writersI have just read Susan’s response to Michael Koslowski at GoodeReader, and I would like to offer another perspective for both readers and authors to consider. I will state first off that I have no particular axe to grind with either Michael or Susan; I have worked with Susan a few times during our respective tenures here at Teleread, and I read and enjoy Michael’s blog.

But I think that Susan’s plaintive ‘why does it matter?’ is a little disingenuous. It does matter. Let me give you an example as to why. We have a family in our school community who shares my ethnic background, and it’s one that is not particularly well-represented in our little community. Unfortunately for me, this family is a somewhat higher up on the whackadoodle extremist scale than I am, and there has been more than one occasion where I have had to listen to a co-worker gleefully relate the latest weirdo thing they said or did, and then gently explain to them afterward that for goodness sake, not all of us feel that way.

I hate doing that. I hate that some people are going to look at these people and make judgements about me just because they’ve never seen any other but us two to judge from. And I think this might be where Michael is coming from on the professionalism issue. If you’re the guy who is honing your craft, paying an editor, having a cover professionally done and doing all the right things to get yourself taken seriously, it must gall to have a prospective reader download one free sample from someone less careful than you, conclude that all self-published books are crapola and then go off to buy the latest Grisham. I can see how you might want to take that reader by the hand and, as it were, explain to them that not all of us feel that way.

The distinction between amateur and professional may be too subjective to draw with any guarantee of accuracy. But I do think that authors who do employ the marks of true professionalism and put out a product that meets higher standards—employment of an editor, for instance, or affiliation with a small press—should deserve to promote themselves as the professionals that they are. Of course, they can’t stop anyone else from calling themselves whatever they want to. But I don’t think it’s vain or selfish—or pointless—for them to try and carve that out into a distinction.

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"I’m a journalist, a teacher and an e-book fiend. I work as a French teacher at a K-3 private school. I use drama, music, puppets, props and all manner of tech in my job, and I love it. I enjoy moving between all the classes and having a relationship with each child in the school. Kids are hilarious, and I enjoy watching them grow and learn. My current device of choice for reading is my Amazon Kindle Touch, but I have owned or used devices by Sony, Kobo, Aluratek and others. I also read on my tablet devices using the Kindle app, and I enjoy synching between them, so that I’m always up to date no matter where I am or what I have with me."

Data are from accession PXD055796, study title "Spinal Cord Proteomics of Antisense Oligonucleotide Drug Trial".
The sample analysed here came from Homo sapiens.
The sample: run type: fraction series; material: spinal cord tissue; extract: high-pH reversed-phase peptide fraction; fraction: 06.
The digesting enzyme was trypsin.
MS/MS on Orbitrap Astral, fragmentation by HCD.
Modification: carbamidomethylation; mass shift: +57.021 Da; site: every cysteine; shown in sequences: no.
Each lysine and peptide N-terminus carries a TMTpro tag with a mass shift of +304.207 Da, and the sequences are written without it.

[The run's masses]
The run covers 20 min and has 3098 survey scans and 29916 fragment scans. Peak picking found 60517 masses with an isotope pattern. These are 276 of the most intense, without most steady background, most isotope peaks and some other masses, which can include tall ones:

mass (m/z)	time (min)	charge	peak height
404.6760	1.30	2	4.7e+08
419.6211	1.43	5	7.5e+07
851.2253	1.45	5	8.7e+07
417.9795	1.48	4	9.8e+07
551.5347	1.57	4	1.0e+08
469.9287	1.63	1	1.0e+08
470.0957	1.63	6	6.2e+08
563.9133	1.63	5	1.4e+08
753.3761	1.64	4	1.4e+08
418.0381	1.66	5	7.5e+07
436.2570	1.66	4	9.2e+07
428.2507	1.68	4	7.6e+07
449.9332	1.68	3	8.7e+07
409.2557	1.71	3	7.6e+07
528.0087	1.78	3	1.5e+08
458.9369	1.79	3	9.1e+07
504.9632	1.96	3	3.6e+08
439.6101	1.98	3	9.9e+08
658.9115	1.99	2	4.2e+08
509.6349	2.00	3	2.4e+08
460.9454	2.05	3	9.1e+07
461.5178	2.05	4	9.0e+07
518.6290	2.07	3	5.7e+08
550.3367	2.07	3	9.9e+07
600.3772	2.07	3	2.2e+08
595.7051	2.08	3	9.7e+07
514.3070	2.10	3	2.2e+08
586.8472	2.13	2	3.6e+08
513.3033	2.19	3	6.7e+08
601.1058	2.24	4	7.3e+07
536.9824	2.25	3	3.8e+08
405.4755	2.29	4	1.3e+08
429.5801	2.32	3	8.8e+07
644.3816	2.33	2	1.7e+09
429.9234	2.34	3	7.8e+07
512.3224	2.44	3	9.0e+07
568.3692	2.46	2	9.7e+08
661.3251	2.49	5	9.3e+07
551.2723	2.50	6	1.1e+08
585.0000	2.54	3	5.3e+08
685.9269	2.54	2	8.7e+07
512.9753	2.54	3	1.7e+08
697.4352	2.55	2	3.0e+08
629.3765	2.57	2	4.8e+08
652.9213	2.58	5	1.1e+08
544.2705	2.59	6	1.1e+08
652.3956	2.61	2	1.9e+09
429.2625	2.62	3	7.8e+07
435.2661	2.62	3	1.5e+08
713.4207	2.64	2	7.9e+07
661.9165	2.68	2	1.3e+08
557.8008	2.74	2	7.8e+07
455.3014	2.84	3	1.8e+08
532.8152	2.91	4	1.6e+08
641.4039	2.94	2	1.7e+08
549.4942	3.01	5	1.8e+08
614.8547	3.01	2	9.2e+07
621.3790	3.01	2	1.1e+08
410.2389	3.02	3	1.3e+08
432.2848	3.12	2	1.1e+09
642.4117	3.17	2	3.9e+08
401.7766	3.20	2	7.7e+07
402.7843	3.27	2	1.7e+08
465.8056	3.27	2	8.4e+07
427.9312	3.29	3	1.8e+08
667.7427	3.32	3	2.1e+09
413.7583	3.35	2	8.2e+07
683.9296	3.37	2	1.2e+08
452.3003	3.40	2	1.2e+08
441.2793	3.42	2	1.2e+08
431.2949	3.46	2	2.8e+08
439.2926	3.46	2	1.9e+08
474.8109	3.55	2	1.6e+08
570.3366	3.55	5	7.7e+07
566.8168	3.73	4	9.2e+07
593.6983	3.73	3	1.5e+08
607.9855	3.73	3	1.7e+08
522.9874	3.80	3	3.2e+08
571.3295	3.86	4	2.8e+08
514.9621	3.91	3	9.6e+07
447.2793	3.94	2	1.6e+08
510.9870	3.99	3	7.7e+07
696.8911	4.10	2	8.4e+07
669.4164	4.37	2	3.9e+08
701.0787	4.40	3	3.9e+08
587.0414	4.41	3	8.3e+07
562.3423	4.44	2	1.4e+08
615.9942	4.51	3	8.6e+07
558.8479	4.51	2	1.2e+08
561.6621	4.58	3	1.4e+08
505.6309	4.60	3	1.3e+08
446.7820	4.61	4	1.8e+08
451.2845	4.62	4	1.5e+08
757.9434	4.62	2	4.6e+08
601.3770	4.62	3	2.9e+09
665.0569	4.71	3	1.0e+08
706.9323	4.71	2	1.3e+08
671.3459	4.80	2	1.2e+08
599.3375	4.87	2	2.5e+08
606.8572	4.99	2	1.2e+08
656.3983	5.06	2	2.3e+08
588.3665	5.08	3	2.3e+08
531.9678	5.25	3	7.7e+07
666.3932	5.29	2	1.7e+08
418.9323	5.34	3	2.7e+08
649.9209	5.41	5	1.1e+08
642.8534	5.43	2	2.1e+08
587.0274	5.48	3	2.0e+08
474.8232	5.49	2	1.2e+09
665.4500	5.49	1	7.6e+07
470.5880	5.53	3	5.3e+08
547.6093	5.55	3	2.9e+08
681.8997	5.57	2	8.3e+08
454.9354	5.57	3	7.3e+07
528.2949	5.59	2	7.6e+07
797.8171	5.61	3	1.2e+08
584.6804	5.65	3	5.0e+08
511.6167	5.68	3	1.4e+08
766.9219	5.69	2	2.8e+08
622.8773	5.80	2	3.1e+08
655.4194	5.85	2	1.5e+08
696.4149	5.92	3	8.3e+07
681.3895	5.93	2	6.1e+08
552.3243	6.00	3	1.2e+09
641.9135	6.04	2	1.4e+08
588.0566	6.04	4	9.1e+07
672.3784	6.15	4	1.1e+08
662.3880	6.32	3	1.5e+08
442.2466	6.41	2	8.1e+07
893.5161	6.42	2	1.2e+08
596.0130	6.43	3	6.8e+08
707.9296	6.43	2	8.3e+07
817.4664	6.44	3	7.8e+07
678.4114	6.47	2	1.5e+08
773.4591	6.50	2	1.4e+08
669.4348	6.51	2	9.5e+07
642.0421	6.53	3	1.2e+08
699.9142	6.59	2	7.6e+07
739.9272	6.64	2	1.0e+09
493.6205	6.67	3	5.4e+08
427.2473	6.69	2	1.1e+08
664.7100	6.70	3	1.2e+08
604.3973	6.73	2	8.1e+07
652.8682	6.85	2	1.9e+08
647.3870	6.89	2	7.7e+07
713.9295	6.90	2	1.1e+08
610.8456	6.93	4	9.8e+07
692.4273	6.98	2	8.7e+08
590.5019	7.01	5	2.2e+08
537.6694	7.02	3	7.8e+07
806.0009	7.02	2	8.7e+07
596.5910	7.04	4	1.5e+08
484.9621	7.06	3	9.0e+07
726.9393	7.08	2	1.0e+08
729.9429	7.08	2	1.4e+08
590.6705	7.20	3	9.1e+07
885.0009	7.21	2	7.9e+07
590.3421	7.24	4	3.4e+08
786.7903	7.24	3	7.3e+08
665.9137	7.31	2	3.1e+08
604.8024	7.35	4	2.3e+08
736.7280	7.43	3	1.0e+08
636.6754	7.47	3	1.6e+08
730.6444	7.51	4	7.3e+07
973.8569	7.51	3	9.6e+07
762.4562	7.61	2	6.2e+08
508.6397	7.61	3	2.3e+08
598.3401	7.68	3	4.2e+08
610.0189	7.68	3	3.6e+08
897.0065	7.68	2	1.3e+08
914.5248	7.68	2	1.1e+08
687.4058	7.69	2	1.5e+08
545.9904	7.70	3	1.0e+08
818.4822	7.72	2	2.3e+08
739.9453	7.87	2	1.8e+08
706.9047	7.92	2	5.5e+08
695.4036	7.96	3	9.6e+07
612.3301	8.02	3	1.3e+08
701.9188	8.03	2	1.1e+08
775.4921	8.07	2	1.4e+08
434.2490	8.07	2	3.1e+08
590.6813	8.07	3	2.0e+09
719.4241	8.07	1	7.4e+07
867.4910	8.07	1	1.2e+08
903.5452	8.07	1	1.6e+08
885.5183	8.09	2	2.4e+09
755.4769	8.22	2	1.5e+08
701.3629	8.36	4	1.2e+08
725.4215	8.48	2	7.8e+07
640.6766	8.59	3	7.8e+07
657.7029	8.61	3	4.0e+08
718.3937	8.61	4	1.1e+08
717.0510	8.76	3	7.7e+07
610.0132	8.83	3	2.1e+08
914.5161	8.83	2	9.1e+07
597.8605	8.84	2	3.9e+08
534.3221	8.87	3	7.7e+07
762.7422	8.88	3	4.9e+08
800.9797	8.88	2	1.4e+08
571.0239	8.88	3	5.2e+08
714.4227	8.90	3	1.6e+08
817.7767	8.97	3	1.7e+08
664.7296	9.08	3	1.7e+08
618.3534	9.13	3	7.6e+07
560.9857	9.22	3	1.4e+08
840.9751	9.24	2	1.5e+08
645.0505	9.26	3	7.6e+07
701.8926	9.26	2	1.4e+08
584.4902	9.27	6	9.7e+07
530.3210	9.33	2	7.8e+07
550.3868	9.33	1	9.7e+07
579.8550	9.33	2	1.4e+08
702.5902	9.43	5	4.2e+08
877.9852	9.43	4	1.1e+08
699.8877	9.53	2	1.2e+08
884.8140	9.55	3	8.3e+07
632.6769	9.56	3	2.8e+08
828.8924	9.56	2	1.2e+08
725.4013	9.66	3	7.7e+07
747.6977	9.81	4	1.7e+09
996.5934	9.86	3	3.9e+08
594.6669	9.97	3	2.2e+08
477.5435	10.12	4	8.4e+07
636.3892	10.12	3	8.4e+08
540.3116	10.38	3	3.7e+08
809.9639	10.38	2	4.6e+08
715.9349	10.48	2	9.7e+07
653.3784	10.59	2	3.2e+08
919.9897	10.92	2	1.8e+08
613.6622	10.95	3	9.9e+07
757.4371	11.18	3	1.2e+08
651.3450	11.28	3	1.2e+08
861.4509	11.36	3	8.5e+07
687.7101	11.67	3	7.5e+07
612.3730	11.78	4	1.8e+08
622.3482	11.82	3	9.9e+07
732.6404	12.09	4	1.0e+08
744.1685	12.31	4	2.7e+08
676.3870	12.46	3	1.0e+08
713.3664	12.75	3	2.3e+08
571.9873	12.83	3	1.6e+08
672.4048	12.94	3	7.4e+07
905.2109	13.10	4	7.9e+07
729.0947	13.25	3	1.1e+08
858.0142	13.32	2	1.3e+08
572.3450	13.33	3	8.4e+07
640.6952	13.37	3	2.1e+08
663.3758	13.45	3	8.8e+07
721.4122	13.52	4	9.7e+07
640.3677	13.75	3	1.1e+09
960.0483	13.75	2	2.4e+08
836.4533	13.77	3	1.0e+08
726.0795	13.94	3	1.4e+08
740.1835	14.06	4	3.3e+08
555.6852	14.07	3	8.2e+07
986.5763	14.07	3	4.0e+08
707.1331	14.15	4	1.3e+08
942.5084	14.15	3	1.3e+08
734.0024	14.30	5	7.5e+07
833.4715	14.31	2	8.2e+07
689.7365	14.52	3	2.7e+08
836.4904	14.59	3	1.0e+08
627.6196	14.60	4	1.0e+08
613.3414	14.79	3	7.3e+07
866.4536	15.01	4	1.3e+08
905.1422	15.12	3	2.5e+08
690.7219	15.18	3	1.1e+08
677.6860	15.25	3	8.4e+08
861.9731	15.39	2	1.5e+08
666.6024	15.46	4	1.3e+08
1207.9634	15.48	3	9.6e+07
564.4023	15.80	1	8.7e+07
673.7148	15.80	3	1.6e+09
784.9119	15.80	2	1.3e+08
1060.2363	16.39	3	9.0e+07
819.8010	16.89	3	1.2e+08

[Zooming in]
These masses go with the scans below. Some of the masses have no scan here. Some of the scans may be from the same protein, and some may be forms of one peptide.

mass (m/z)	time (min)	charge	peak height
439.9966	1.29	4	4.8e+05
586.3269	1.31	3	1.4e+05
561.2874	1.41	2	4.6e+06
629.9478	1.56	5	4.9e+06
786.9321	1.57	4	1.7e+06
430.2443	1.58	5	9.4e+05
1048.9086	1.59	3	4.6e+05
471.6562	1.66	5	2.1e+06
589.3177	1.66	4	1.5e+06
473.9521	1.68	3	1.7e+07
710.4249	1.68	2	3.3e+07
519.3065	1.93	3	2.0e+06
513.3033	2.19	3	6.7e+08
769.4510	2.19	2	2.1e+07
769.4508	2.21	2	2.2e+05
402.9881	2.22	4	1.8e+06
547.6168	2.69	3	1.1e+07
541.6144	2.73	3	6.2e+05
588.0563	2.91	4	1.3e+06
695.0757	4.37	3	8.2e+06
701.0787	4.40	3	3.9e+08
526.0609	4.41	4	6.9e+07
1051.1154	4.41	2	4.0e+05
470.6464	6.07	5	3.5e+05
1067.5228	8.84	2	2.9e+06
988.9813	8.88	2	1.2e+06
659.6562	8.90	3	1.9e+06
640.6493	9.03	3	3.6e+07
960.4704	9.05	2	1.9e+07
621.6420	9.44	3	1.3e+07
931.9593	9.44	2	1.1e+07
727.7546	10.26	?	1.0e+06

1. I am glad you wrote on this. I just wanted to draw a line in the sand on what constitutes an author. Its a term batted around a bunch by people who have published one book, or 10 books. Everyone claiming to be an “author” does not make sense. We need to be able to quantify writers and professional authors. Anyone who does not earn their living solely from publishing is a writer.

  2. Professional does “it” for money, Amateur doesn’t get paid, (except for a lot of athletes)

    And sorry, “does not earn their living solely from publishing is a writer” isn’t even close: TV & Movie rights may pay more than any royalty the “publishers’ deign to pay. Many writers still have a “day job”, e.g. Kathy Reichs. And “mostly” doesn’t work either: how about authors who penned only one or two great books.

    BTW why does any difference anyone may come up with really matter any hoo? There will always be the bottom feeders, ignore them.

  3. The only quality that you can control is your own and it’s important to remind authors that quality does matter and it impacts their brand (name, self publishing name). There is an ISO 9000 quality standard for manufacturing where you have to certify that you have the processes in place to meet the standard. It would be possible create something like that for authors but it’s too much overhead to manage and the cost/benefit ratio wouldn’t be there. Trying to build up a brand like “author” and pretend that it has some quality association to it is pointless. I recall that you live in Toronto so you can understand how difficult it is to maintain a quality association to a brand like “mayor”. (I know cheap shot)

    Authors need to focus on what they can control (their own quality) and stop worrying about things they can’t control (the quality of their peers).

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